What Are Simple Carbohydrates?

Sugar and fruit contain simple carbohydrates.
Larry Washburn/Getty Images

Carbohydrates can be a little confusing -- sometimes people talk about complex carbs as 'good carbs' and simple carbs and often refer to them as simple carbohydrates as 'bad carbs.' But I don't think it's accurate to say all simple carbs are bad -- some are good. Let me explain a little about the biochemistry of simple carbohydrates. 

As far as chemical structure, simple carbs are small molecules consisting of a monosaccharide or two monosaccharides linked together.

 Anything bigger than that is called a complex carbohydrate.

Okay, so what's a monosaccharide? It's just the fancy word for a single sugar. Glucose is a monosaccharide -- and it's a good sugar because it's the type of sugar your body and brain use for fuel every day. Other monosaccharides include fructose, which is found in fruits and vegetables, and galactose, which is found in milk. None of these are bad for you. 

The single sugars can be combined to form disaccharides, a term that means "two sugars." These sugars include:

  • Lactose (milk sugar) is made up of glucose and galactose molecules. People who are "lactose intolerant" can't digest this sugar properly.
  • Sucrose (table sugar) is composed of glucose and fructose molecules. It's the white powdery or granular substance we typically refer to as "sugar" when we're cooking or baking.
  • Maltose (malt sugar) is produced during the malting of cereals such as barley.

    Simple carbs are fairly easy for your body to digest. Not much happens in the mouth or stomach -- most simple carbohydrate digestion occurs in the small intestine. Enzymes break the simple sugars into individual components that can cross the intestinal walls of and enter your blood stream. Any sugar your body doesn't use for fuel is converted to fat and stored in adipose tissue.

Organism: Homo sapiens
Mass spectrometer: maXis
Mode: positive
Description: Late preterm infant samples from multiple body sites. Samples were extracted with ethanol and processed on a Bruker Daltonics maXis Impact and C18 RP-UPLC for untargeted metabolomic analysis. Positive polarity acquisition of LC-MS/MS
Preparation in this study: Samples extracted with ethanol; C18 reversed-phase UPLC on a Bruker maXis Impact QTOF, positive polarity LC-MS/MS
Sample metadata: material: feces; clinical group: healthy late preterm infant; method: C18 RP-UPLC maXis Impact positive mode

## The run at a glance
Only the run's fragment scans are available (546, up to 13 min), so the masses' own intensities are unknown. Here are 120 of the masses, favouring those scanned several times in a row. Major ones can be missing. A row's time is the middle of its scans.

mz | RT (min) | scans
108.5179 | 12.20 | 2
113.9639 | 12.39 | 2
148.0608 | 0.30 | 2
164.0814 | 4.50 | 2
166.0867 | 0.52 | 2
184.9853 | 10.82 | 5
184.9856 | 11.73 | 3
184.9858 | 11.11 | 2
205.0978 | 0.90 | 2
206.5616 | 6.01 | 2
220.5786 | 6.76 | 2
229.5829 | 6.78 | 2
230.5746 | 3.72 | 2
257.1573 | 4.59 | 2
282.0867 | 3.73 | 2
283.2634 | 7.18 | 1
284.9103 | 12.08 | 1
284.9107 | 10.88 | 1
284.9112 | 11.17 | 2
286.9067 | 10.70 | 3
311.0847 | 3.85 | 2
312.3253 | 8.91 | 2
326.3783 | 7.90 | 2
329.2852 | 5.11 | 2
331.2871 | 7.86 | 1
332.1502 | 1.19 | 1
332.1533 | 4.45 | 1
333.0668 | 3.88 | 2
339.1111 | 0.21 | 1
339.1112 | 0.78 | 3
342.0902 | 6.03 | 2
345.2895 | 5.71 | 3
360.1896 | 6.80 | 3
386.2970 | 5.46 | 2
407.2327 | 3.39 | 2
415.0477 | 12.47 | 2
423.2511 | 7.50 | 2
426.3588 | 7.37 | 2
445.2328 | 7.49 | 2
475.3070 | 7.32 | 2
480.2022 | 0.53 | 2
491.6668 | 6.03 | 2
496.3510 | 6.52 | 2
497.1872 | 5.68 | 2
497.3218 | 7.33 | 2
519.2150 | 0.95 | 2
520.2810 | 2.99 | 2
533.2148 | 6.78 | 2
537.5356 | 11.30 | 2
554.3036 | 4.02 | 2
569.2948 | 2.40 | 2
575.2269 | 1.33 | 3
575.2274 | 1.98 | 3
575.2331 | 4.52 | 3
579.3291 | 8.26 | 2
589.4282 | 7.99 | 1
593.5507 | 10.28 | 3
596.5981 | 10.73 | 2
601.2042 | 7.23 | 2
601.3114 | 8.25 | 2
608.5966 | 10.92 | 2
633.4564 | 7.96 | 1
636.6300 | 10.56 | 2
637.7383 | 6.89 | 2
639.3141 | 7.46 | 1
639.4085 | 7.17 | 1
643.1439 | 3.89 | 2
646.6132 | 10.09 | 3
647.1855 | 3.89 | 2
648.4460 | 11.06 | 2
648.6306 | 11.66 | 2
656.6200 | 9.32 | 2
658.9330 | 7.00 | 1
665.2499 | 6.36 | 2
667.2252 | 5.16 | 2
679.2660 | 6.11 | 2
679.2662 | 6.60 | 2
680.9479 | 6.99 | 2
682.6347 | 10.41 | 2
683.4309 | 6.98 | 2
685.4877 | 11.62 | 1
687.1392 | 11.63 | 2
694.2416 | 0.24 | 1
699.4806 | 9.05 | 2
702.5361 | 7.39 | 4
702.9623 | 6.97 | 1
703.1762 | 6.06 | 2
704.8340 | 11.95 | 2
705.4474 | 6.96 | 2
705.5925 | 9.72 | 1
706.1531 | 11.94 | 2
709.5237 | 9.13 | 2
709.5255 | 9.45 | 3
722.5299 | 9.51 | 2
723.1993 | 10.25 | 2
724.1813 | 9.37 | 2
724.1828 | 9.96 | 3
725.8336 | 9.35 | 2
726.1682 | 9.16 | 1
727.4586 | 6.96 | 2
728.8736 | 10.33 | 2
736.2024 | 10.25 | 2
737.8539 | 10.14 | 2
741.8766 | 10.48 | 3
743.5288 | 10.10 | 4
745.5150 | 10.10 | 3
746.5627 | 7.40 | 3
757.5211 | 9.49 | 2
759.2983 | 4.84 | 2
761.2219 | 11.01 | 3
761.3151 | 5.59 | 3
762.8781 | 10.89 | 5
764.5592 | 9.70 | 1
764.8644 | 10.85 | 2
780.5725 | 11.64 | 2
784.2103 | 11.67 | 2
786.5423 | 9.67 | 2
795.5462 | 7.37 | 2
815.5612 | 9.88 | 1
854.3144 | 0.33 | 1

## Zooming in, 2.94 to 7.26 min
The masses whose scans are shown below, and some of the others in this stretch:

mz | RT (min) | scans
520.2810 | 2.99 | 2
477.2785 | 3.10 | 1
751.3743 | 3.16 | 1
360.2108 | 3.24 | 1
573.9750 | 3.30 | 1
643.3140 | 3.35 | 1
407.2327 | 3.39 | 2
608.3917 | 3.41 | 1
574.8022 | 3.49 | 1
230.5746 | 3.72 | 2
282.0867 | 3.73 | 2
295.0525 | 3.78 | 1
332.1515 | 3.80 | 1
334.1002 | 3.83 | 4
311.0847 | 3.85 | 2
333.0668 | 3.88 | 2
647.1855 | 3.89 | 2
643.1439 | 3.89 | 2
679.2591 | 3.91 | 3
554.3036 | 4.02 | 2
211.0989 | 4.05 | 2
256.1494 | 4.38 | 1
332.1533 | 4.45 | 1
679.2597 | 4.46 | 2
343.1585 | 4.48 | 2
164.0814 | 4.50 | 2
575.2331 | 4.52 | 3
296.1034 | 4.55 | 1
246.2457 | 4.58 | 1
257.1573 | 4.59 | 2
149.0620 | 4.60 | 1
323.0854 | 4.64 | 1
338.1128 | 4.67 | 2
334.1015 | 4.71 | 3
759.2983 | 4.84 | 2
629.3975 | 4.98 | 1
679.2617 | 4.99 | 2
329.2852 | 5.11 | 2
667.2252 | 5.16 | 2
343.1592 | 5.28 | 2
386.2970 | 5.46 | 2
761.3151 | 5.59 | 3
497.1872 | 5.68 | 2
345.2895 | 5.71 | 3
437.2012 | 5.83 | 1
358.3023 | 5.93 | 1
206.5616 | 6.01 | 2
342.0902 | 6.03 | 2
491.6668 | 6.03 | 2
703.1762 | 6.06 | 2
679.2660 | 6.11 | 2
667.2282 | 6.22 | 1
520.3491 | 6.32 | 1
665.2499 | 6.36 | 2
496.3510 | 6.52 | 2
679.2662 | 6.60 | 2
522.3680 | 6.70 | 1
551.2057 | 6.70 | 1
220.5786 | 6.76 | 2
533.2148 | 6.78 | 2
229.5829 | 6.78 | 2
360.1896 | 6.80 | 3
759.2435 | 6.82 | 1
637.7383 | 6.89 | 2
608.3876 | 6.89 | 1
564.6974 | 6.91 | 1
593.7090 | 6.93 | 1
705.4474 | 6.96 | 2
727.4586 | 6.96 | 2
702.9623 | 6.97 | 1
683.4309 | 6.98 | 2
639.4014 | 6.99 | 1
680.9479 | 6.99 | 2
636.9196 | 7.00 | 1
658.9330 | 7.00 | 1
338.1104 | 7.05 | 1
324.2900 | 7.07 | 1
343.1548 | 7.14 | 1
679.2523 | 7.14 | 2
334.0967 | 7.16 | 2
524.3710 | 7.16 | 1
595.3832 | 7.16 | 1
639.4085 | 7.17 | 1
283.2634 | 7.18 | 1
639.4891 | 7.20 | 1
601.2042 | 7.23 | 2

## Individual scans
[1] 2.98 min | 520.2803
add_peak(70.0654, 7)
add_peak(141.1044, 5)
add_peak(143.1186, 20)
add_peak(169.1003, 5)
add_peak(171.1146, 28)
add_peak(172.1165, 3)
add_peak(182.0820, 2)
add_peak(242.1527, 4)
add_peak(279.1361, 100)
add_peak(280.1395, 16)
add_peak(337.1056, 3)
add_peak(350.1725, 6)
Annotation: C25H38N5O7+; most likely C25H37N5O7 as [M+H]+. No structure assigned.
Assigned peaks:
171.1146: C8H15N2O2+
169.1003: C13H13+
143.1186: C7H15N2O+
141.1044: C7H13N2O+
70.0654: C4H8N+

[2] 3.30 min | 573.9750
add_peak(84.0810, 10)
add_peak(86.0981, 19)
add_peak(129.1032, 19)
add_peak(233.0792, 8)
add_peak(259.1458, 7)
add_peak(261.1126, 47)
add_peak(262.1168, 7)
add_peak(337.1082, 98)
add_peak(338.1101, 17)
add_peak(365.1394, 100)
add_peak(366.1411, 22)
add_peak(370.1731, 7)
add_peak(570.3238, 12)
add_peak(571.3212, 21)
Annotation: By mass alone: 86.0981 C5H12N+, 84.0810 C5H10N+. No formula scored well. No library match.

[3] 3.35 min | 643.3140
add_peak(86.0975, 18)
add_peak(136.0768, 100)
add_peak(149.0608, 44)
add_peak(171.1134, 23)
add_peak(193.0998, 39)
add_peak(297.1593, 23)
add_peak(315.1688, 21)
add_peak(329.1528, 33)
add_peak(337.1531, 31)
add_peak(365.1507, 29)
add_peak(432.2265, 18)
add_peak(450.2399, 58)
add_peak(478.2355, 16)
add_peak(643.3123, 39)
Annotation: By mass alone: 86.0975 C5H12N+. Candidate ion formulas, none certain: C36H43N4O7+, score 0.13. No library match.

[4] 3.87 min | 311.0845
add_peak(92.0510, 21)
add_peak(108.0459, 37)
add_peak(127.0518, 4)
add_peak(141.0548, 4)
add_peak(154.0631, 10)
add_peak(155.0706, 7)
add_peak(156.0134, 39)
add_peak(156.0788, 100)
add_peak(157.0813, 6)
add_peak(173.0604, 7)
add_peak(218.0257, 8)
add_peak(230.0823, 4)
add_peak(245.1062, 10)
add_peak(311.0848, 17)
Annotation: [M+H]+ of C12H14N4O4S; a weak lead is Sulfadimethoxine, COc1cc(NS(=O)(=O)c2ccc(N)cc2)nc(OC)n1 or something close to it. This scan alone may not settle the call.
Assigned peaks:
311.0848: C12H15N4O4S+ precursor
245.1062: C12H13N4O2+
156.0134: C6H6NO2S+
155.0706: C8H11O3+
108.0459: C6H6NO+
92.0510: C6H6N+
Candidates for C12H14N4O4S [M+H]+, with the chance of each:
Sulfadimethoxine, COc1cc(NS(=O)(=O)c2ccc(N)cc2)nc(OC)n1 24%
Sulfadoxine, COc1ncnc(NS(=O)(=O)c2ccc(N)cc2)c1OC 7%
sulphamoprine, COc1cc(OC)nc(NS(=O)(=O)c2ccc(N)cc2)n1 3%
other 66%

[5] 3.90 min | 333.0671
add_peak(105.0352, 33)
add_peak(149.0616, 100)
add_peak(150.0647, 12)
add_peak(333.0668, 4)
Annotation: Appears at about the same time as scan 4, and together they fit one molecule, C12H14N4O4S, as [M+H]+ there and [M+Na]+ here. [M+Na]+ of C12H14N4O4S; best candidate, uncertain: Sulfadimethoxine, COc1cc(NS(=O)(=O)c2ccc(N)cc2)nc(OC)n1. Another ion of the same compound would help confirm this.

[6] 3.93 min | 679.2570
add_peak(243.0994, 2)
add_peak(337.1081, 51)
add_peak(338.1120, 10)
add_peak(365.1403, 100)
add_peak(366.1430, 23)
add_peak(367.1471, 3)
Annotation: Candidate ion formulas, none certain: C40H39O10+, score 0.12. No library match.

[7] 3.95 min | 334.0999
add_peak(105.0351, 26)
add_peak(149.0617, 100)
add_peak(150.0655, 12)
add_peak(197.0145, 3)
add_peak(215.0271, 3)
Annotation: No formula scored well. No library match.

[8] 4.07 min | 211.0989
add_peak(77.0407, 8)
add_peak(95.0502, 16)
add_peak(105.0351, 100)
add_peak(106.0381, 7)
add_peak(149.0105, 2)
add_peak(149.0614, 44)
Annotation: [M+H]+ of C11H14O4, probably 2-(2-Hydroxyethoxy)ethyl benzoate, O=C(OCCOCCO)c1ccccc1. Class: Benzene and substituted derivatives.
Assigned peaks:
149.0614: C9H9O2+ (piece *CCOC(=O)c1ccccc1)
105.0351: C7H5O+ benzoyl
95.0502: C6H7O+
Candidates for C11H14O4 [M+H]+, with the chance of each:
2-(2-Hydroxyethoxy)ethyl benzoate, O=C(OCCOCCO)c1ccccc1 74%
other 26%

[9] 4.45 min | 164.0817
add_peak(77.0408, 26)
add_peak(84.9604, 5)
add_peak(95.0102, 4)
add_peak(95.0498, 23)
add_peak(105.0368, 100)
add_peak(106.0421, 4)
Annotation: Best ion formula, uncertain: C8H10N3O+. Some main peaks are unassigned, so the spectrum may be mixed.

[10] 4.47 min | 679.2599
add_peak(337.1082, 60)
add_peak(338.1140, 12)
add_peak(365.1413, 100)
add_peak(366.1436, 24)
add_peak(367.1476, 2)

Identifying Simple Carbohydrates on Labels

    Simple carbs are often used in processed foods. Often the are foods that are high in calories, and not very nutritious, so if you're cleaning up your diet, it may help to cut back on foods that contain these ingredients:

    Are All Simple Carbohydrates Bad for You?

    As I pointed out earlier, they're not bad molecules -- your body likes them in the right amounts. Like many things, it's the dose that makes the poison, so the problem is that foods high in simple sugars have a lot of calories, and too much sugar isn't good for you. 

    Fruits and vegetables naturally contain fructose -- but they're also good for you because they're nutrient-dense, and they contain fiber that slows down the digestion and absorption of sugar. Fruit juices that don't contain fiber can still be very nutritious, but the simple carbohydrates are absorbed much more quickly without the fiber to slow digestion down.

    So that's why it's better to eat whole fruit rather than drink fruit juice.

    Milk contains lactose, which is a problem for people who are lactose-intolerant. People with this condition must avoid milk and many other dairy products or use supplemental enzymes called lactase that help them digest milk sugar.


    The United States Centers for Disease Control and Prevention. "Nutrition for Everyone: Basics: Carbohydrates." Accessed March 8, 2016. http://www.cdc.gov/nutrition/everyone/basics/carbs.html.

    Continue Reading